In a new study, researchers found higher levels of vitamin D in the body are linked to a lower risk for incident type 2 diabetes.
The research was conducted by a team at Peking University in Beijing.
The team tested the link between vitamin D levels in the blood and the risk of type 2 diabetes, and whether any association is modified by sleep behaviors.
The analysis included 350,211 people free of diabetes participating in the U.K. Biobank.
During an eight years of follow-up, there were 6,940 people diagnosed with type 2 diabetes.
The researchers found that vitamin D levels were strongly linked to a lower risk of type 2 diabetes.
There was also a strong interaction between vitamin D levels and overall sleep patterns on the risk of type 2 diabetes.
Among participants with healthier sleep patterns, the inverse association between high vitamin D levels and type 2 diabetes was more prominent.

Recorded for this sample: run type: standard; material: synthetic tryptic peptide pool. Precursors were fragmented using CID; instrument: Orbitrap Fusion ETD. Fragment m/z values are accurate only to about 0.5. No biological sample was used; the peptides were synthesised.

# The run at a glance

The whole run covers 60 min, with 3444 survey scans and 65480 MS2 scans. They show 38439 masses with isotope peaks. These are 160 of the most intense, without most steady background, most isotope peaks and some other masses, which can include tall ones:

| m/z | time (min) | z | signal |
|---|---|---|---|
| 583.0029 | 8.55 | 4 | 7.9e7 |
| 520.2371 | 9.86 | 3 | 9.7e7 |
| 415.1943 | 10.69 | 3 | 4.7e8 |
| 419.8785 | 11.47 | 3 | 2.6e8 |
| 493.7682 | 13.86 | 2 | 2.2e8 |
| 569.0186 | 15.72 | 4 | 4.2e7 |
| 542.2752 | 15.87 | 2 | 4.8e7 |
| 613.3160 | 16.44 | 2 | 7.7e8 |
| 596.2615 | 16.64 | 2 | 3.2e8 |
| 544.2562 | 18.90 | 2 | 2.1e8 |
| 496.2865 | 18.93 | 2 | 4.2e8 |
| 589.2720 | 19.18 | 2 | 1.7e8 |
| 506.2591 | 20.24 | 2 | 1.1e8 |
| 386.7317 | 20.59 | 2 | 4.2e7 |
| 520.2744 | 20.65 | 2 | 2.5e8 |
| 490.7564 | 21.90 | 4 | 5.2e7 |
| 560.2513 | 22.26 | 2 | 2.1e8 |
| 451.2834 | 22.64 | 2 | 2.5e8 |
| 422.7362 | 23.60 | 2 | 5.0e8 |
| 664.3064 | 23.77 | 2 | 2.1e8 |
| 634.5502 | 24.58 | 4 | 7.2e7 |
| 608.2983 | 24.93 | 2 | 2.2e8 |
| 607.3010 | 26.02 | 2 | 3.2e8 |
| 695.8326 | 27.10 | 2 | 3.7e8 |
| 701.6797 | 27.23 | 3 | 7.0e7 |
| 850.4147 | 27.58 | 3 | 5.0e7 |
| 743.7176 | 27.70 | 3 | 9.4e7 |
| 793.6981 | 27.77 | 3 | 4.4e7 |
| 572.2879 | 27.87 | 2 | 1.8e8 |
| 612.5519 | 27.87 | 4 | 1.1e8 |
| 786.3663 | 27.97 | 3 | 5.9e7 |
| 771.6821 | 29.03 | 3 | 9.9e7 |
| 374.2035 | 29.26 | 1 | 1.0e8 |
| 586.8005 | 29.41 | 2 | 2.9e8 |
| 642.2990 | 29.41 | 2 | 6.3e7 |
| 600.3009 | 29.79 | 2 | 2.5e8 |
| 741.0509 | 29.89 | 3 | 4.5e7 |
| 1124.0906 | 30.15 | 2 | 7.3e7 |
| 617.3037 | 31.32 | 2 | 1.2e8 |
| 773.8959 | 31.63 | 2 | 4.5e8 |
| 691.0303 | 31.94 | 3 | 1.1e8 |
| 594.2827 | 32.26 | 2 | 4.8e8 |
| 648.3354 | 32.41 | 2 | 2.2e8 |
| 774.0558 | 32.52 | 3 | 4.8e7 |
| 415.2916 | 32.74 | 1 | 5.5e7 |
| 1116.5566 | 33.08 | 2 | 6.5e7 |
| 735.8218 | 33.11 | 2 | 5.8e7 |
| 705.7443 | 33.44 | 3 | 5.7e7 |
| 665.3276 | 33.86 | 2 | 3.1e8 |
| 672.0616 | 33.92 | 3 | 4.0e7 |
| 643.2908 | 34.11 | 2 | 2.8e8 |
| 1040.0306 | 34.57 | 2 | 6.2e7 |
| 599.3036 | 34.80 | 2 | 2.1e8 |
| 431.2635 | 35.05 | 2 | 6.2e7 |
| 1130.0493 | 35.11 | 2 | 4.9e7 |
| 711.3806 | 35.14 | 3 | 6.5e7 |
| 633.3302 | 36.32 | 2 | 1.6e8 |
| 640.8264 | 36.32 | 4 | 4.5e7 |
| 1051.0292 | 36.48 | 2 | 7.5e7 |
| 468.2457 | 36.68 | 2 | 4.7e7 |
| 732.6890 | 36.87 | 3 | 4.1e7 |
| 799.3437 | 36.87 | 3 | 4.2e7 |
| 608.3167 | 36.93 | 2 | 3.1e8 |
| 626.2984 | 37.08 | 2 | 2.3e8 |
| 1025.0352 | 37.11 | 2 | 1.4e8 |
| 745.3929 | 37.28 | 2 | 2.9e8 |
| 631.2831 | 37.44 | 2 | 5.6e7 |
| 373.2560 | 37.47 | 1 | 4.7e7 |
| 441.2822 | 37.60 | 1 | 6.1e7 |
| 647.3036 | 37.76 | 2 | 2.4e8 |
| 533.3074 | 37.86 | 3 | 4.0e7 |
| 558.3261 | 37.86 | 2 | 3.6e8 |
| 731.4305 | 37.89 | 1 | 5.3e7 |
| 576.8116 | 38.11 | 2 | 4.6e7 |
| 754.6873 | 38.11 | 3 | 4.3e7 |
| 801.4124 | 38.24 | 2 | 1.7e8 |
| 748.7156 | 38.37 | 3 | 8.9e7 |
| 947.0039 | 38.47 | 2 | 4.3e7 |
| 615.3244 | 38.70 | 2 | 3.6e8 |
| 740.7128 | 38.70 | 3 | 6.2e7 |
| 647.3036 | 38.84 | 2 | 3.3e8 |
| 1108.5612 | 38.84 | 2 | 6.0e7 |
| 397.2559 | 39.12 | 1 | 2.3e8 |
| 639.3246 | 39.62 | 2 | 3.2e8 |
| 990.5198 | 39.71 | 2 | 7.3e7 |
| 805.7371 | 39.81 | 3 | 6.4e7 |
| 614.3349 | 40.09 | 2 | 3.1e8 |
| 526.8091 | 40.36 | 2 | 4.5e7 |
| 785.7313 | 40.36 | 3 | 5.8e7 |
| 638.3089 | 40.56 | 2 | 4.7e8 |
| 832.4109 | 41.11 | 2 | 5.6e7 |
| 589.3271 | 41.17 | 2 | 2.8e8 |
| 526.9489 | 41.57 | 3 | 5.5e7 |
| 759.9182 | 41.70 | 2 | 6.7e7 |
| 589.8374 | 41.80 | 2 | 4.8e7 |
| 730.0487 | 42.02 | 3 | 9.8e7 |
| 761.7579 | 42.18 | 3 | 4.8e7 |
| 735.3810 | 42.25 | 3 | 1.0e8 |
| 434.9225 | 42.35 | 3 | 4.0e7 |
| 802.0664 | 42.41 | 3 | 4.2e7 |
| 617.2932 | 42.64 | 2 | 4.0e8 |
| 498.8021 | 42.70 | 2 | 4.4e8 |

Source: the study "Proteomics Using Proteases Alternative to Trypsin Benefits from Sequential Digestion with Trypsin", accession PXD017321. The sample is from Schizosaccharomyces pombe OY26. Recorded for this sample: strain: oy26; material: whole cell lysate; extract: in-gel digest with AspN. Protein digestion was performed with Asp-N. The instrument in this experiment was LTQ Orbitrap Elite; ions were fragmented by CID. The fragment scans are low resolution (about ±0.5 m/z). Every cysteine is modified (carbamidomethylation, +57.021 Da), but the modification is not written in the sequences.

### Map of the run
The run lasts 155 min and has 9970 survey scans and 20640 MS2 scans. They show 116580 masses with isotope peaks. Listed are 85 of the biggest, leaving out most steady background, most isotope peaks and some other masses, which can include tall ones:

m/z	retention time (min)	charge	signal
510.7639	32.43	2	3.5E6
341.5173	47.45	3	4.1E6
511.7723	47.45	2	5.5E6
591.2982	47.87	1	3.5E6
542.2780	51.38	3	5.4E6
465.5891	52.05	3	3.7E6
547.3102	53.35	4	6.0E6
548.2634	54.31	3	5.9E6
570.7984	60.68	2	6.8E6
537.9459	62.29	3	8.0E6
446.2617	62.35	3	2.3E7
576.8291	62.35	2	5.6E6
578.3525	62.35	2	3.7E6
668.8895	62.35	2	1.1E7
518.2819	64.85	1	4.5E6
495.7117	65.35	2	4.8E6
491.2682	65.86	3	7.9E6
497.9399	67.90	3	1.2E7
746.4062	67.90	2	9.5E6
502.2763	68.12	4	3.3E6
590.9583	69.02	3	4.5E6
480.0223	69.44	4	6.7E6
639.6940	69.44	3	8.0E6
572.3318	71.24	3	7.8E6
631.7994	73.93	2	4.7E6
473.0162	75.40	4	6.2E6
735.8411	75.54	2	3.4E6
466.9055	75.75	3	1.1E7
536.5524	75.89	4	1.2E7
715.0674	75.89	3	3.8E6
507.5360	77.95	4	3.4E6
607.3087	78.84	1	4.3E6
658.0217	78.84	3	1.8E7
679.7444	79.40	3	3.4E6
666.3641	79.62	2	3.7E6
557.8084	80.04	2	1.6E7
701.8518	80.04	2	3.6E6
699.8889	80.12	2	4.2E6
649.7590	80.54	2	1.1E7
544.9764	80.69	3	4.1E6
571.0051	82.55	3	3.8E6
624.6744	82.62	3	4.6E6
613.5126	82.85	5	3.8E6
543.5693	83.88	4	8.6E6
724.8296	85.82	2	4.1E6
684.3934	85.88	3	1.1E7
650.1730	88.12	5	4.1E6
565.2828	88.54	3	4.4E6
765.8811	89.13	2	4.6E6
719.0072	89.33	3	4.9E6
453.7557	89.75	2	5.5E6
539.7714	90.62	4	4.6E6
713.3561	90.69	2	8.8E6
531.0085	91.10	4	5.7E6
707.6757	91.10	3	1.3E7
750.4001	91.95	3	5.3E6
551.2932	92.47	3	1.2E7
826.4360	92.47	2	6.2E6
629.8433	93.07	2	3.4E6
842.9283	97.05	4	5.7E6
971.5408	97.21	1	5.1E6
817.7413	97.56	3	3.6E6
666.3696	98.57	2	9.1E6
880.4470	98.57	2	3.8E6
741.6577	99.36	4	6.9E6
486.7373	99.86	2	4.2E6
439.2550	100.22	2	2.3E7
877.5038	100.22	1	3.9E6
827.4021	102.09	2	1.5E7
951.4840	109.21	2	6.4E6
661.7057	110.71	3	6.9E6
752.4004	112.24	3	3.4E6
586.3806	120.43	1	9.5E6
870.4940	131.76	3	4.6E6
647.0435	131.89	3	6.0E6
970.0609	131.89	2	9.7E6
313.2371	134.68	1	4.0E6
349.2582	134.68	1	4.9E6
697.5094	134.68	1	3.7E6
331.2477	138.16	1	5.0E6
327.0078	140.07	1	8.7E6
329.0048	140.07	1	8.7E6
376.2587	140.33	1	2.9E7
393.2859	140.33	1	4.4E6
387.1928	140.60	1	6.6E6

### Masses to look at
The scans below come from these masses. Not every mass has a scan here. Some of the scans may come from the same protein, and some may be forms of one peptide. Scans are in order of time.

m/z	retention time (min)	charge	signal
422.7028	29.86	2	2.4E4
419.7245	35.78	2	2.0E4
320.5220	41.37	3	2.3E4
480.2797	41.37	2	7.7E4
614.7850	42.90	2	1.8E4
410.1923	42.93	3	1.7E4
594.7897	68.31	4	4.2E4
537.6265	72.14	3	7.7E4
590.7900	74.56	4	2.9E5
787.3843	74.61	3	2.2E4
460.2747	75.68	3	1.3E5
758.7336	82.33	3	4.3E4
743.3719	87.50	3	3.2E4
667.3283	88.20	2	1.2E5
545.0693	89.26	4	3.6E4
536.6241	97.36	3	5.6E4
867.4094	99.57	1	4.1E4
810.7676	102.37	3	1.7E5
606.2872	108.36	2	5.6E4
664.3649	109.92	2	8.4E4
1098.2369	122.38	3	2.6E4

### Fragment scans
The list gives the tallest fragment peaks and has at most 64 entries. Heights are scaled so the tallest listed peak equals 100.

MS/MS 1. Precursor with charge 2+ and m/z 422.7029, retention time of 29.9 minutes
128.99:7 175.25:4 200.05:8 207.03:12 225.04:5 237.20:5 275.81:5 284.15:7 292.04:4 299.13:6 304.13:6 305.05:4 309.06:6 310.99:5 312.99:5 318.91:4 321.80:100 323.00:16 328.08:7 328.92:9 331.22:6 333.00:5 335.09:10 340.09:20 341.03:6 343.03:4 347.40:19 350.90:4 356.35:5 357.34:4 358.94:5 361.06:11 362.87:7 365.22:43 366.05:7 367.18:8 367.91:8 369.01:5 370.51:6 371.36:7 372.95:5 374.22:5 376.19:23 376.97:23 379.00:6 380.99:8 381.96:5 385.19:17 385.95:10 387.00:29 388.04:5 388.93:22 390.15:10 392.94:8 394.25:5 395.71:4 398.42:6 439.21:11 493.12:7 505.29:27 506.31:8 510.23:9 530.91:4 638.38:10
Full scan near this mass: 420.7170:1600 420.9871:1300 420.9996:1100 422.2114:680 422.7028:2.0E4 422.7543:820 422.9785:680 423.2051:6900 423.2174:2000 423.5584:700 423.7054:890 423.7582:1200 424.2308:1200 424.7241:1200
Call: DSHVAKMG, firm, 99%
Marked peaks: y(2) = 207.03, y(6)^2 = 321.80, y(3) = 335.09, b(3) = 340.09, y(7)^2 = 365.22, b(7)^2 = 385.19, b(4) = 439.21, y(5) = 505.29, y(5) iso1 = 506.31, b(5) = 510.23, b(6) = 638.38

Daytime sleepiness showed the strongest interaction with vitamin D levels.
The lower risk of type 2 diabetes linked to high vitamin D levels was more prominent among participants with no frequent daytime sleepiness versus those with excessive daytime sleepiness.
These findings may have implications for the development of diabetes prevention strategies that target the improvement of vitamin D supplementation among people with sleep disorders.
One author of the study is Mengying Wang from Peking University in Beijing.
The study is published in Diabetes Care.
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